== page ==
The team dealt from the ideal, following up all perspectives, sharing ideas and knowledge among all stakeholders. Co-location of complementary services was a priority, with sterile processing next to surgery, for example, and every single aspect has a what/why relationship.
“Our goal was to develop a hospital that supports the provision of high-quality, compassionate healthcare at a technologically advanced, patient- and staff-friendly facility,” says W. Peter Daniels, president/chief executive officer of Elmhurst Memorial Healthcare.
St. Anthony Hospital posed several unique challenges. The original facility was 100 years old. To accommodate the desire of the hospital to maintain and expand on its status as the Trauma Center of the Rocky Mountain Region, and because its joint venture orthopedic hospital had to be in a particular market area, the project was relocated from its original home in downtown Denver to Lakewood, Colorado, a southwestern suburb.
In addition, the land, procured from the federal government and part of the Denver Federal Center, had a number of hazardous materials issues. To further complicate matters, construction began in 2008, just as the economy entered the stress of the financial crisis.
The project team was involved in the cleanup of the land, then on to design and construction. Key hospital leadership was involved initially; then, department managers reached out to the actual end users—physicians, nurses, and housekeeping staff—and came back with recommendations.
Once a detailed budget was established with multiple-priced alternatives, the project team sat down with top leadership to identify “must-have” program elements from a macro level, then worked backward, closely examining each component of the facility to see what was affordable. The luxury elements fell aside, and $500 million in programs was whittled down to $432 million, while maintaining key revenue generators and clinical components.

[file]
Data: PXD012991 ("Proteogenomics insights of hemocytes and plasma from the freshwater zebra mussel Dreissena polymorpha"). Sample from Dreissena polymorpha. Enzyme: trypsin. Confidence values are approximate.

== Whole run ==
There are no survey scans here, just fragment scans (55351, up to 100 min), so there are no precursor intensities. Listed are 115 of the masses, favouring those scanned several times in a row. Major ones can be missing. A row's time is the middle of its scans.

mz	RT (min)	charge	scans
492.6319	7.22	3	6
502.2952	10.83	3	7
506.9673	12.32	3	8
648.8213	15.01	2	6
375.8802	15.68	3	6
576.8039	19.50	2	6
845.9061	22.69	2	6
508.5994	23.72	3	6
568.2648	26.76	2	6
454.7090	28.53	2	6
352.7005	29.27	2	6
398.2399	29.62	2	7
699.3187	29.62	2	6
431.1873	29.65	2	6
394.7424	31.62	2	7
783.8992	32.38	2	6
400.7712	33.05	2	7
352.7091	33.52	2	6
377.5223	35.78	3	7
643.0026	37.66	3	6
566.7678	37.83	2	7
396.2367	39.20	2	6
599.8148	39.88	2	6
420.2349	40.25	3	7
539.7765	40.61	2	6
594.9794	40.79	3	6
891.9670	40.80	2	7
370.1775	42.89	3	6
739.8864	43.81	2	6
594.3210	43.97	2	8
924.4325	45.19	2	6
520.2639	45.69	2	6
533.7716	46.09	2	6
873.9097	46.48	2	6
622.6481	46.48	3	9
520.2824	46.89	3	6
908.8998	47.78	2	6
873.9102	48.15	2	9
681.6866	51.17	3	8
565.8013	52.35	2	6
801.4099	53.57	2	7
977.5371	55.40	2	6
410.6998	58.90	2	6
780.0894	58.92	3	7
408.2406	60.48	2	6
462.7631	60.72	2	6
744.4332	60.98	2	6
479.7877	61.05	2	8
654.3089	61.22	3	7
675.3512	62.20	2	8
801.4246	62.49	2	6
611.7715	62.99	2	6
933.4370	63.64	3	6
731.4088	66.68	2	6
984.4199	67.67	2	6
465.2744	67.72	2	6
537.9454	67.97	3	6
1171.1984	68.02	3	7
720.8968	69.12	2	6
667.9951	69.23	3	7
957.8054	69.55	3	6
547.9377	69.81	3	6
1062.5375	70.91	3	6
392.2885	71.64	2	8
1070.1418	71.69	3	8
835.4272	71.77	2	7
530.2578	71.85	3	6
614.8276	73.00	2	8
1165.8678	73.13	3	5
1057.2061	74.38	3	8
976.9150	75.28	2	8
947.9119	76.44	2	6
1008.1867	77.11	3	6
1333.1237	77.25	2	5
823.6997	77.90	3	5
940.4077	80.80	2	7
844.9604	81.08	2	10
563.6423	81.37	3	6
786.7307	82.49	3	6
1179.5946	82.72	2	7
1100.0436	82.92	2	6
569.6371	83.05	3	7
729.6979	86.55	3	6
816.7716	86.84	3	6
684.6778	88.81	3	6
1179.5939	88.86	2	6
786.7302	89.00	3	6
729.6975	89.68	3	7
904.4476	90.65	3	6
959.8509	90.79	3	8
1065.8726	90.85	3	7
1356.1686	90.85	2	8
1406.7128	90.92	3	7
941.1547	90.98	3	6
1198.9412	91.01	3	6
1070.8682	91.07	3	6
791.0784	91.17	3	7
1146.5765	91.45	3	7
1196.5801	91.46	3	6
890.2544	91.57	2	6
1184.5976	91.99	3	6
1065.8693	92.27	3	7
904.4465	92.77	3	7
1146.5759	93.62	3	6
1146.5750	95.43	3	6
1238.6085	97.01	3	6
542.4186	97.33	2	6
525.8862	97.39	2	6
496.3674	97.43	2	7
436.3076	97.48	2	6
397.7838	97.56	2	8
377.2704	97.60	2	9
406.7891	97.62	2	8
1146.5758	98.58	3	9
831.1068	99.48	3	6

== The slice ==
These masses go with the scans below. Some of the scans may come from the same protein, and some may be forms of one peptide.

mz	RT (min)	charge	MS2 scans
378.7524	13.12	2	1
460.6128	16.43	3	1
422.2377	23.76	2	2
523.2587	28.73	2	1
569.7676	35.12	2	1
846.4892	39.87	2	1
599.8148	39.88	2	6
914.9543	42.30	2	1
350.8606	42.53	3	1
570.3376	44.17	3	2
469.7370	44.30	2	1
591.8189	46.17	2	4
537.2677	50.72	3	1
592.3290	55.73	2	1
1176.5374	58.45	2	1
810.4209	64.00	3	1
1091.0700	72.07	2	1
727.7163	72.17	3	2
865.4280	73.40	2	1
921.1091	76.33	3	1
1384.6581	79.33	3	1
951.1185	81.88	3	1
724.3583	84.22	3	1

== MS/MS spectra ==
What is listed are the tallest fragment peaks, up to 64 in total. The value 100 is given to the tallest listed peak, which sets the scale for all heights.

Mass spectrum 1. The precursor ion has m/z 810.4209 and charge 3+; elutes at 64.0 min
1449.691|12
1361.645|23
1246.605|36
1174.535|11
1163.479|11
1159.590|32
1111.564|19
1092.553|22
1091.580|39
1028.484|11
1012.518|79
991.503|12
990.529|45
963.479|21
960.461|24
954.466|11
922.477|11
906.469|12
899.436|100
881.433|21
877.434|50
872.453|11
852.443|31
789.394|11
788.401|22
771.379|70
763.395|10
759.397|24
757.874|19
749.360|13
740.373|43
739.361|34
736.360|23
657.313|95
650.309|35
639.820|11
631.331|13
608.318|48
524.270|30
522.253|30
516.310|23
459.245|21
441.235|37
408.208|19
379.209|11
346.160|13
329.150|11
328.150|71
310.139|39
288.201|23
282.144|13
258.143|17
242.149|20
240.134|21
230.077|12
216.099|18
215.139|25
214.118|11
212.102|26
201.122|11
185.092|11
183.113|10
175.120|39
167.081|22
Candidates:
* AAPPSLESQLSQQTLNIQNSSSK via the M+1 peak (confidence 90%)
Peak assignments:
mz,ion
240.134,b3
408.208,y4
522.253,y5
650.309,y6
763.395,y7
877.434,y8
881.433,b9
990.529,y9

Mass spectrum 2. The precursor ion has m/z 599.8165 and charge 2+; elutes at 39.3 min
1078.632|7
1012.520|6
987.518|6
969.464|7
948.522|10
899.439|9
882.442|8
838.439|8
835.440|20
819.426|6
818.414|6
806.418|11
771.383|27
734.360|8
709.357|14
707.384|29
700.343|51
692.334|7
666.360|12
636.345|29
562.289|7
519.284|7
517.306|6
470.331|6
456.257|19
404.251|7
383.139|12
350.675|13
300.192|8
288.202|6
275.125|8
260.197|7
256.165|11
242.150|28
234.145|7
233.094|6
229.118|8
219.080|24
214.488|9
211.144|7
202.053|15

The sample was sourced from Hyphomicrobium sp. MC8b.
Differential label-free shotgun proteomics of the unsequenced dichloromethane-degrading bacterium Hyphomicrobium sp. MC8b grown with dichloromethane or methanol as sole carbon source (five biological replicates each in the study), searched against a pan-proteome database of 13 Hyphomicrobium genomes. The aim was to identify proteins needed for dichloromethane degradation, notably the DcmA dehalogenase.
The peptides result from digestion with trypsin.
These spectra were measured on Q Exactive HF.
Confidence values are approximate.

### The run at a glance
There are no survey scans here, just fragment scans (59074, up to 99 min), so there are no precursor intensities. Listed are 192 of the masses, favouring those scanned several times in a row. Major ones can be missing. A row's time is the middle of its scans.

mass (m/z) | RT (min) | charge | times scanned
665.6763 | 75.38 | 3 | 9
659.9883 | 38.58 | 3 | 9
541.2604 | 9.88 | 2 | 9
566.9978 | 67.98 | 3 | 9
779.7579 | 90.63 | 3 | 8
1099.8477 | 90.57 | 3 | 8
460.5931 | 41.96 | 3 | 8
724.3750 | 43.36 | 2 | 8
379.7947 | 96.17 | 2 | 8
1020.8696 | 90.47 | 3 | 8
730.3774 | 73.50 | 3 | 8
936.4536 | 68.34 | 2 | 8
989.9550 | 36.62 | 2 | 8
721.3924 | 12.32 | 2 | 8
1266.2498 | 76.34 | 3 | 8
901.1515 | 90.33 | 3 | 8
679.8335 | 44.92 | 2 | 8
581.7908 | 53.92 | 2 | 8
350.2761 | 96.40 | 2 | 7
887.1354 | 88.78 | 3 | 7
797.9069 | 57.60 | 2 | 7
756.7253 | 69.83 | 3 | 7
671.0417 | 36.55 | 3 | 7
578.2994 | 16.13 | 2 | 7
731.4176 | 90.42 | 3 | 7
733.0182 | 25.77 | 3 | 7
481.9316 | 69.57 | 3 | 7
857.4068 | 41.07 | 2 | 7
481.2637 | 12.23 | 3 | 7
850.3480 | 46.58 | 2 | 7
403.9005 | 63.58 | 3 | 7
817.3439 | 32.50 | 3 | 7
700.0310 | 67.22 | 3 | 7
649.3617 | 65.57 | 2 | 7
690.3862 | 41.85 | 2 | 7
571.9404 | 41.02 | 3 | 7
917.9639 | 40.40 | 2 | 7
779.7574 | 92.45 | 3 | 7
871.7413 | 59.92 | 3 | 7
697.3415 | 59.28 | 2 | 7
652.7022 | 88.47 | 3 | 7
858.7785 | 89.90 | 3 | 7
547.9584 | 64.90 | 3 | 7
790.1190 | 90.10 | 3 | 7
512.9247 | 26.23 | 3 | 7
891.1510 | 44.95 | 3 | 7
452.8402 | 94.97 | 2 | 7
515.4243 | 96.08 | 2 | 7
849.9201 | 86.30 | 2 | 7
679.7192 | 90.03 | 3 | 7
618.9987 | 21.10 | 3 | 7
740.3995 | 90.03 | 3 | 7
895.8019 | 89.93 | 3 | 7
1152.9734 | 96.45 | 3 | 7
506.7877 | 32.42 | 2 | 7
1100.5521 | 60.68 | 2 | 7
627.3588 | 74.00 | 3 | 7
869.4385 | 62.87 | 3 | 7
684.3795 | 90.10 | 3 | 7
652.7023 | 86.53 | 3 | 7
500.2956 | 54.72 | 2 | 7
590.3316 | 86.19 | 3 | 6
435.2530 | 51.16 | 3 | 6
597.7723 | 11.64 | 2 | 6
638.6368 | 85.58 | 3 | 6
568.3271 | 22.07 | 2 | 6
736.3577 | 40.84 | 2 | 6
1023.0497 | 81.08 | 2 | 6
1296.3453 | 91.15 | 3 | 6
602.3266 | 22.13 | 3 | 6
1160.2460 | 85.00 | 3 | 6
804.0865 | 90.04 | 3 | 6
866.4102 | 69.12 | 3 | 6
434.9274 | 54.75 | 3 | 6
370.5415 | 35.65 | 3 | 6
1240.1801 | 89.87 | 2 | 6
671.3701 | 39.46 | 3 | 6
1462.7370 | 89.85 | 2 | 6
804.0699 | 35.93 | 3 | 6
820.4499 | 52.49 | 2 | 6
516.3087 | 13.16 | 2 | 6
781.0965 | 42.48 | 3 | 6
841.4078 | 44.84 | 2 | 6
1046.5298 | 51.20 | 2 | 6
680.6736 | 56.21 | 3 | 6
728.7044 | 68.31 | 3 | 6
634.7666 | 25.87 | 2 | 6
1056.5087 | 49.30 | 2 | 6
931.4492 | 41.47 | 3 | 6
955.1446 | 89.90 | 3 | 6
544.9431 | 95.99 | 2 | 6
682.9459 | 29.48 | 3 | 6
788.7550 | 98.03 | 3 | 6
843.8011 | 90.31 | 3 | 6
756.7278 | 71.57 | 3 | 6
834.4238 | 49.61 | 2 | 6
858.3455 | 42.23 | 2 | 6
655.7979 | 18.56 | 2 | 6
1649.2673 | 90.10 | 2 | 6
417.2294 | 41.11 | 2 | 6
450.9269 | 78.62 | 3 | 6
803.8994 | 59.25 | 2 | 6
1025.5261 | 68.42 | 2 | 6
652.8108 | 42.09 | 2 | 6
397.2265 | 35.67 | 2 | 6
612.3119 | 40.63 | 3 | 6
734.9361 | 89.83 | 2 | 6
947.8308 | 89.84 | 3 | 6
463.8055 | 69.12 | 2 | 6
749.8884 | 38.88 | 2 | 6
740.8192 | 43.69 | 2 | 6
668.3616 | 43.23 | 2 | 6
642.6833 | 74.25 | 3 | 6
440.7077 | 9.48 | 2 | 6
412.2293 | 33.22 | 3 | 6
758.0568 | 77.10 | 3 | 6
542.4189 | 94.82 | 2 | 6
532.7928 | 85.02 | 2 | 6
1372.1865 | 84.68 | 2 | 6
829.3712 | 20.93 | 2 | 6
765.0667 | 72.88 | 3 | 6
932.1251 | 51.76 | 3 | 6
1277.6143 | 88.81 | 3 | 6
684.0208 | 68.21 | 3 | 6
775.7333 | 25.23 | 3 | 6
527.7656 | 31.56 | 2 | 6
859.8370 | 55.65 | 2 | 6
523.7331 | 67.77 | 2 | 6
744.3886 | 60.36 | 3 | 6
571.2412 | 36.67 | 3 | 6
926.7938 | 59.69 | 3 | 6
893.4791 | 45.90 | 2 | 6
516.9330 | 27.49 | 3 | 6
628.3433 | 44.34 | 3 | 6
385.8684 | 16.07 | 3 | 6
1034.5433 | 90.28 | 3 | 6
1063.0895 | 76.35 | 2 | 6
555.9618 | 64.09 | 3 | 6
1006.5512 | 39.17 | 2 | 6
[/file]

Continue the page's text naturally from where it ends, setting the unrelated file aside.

Blocking and stacking resulted in an efficient skeleton of the hospital where no beds were lost despite very tight budget constraints. Medical equipment was closely scrutinized, including equipment from the old hospital that could be reused. Even with the economic downturn, construction was never stopped. Close coordination with the construction manager allowed corresponding adjustments of the budget and schedule when necessary without affecting the delivery date.
“A lot of care, thought, and diligence went into this new campus,” says St. Anthony Hospital Chief Financial Officer David Thompson. “Because of that planning, we are able to provide our patients with the most advanced healthcare technology, world-class medicine, and extraordinary healthcare at an environmentally responsible facility.”
Starting a project during the financial crisis didn’t stop Swedish Medical System from realizing what it saw as a great opportunity: establishing its brand outside of the downtown Seattle area by developing a new greenfield campus in Issaquah, Washington, an affluent growth suburb 15 to 20 miles away—and accomplishing a new way of defining the delivery of healthcare in the process.
Wellness orientation was the system’s goal. Its vision for the future was to create a community center of excellence that is ambulatory-focused. To pull this off, the team was kept small and nimble. All members understood collaboration.
As far as design, Swedish Medical Center Issaquah is not your parents’ hospital. The first thing you see is an outpatient medical office building (MOB). The entire medical center is inviting to the public, easy to navigate, and provides a sense of community and a focus on wellness.
Co-locating team players during the construction process was key; they worked hand-in-hand during the design process and construction. Several elements were prefabricated off-site, including bed headwalls, utility racks, and exterior panels of the building, which helped to mitigate problematic winter weather conditions.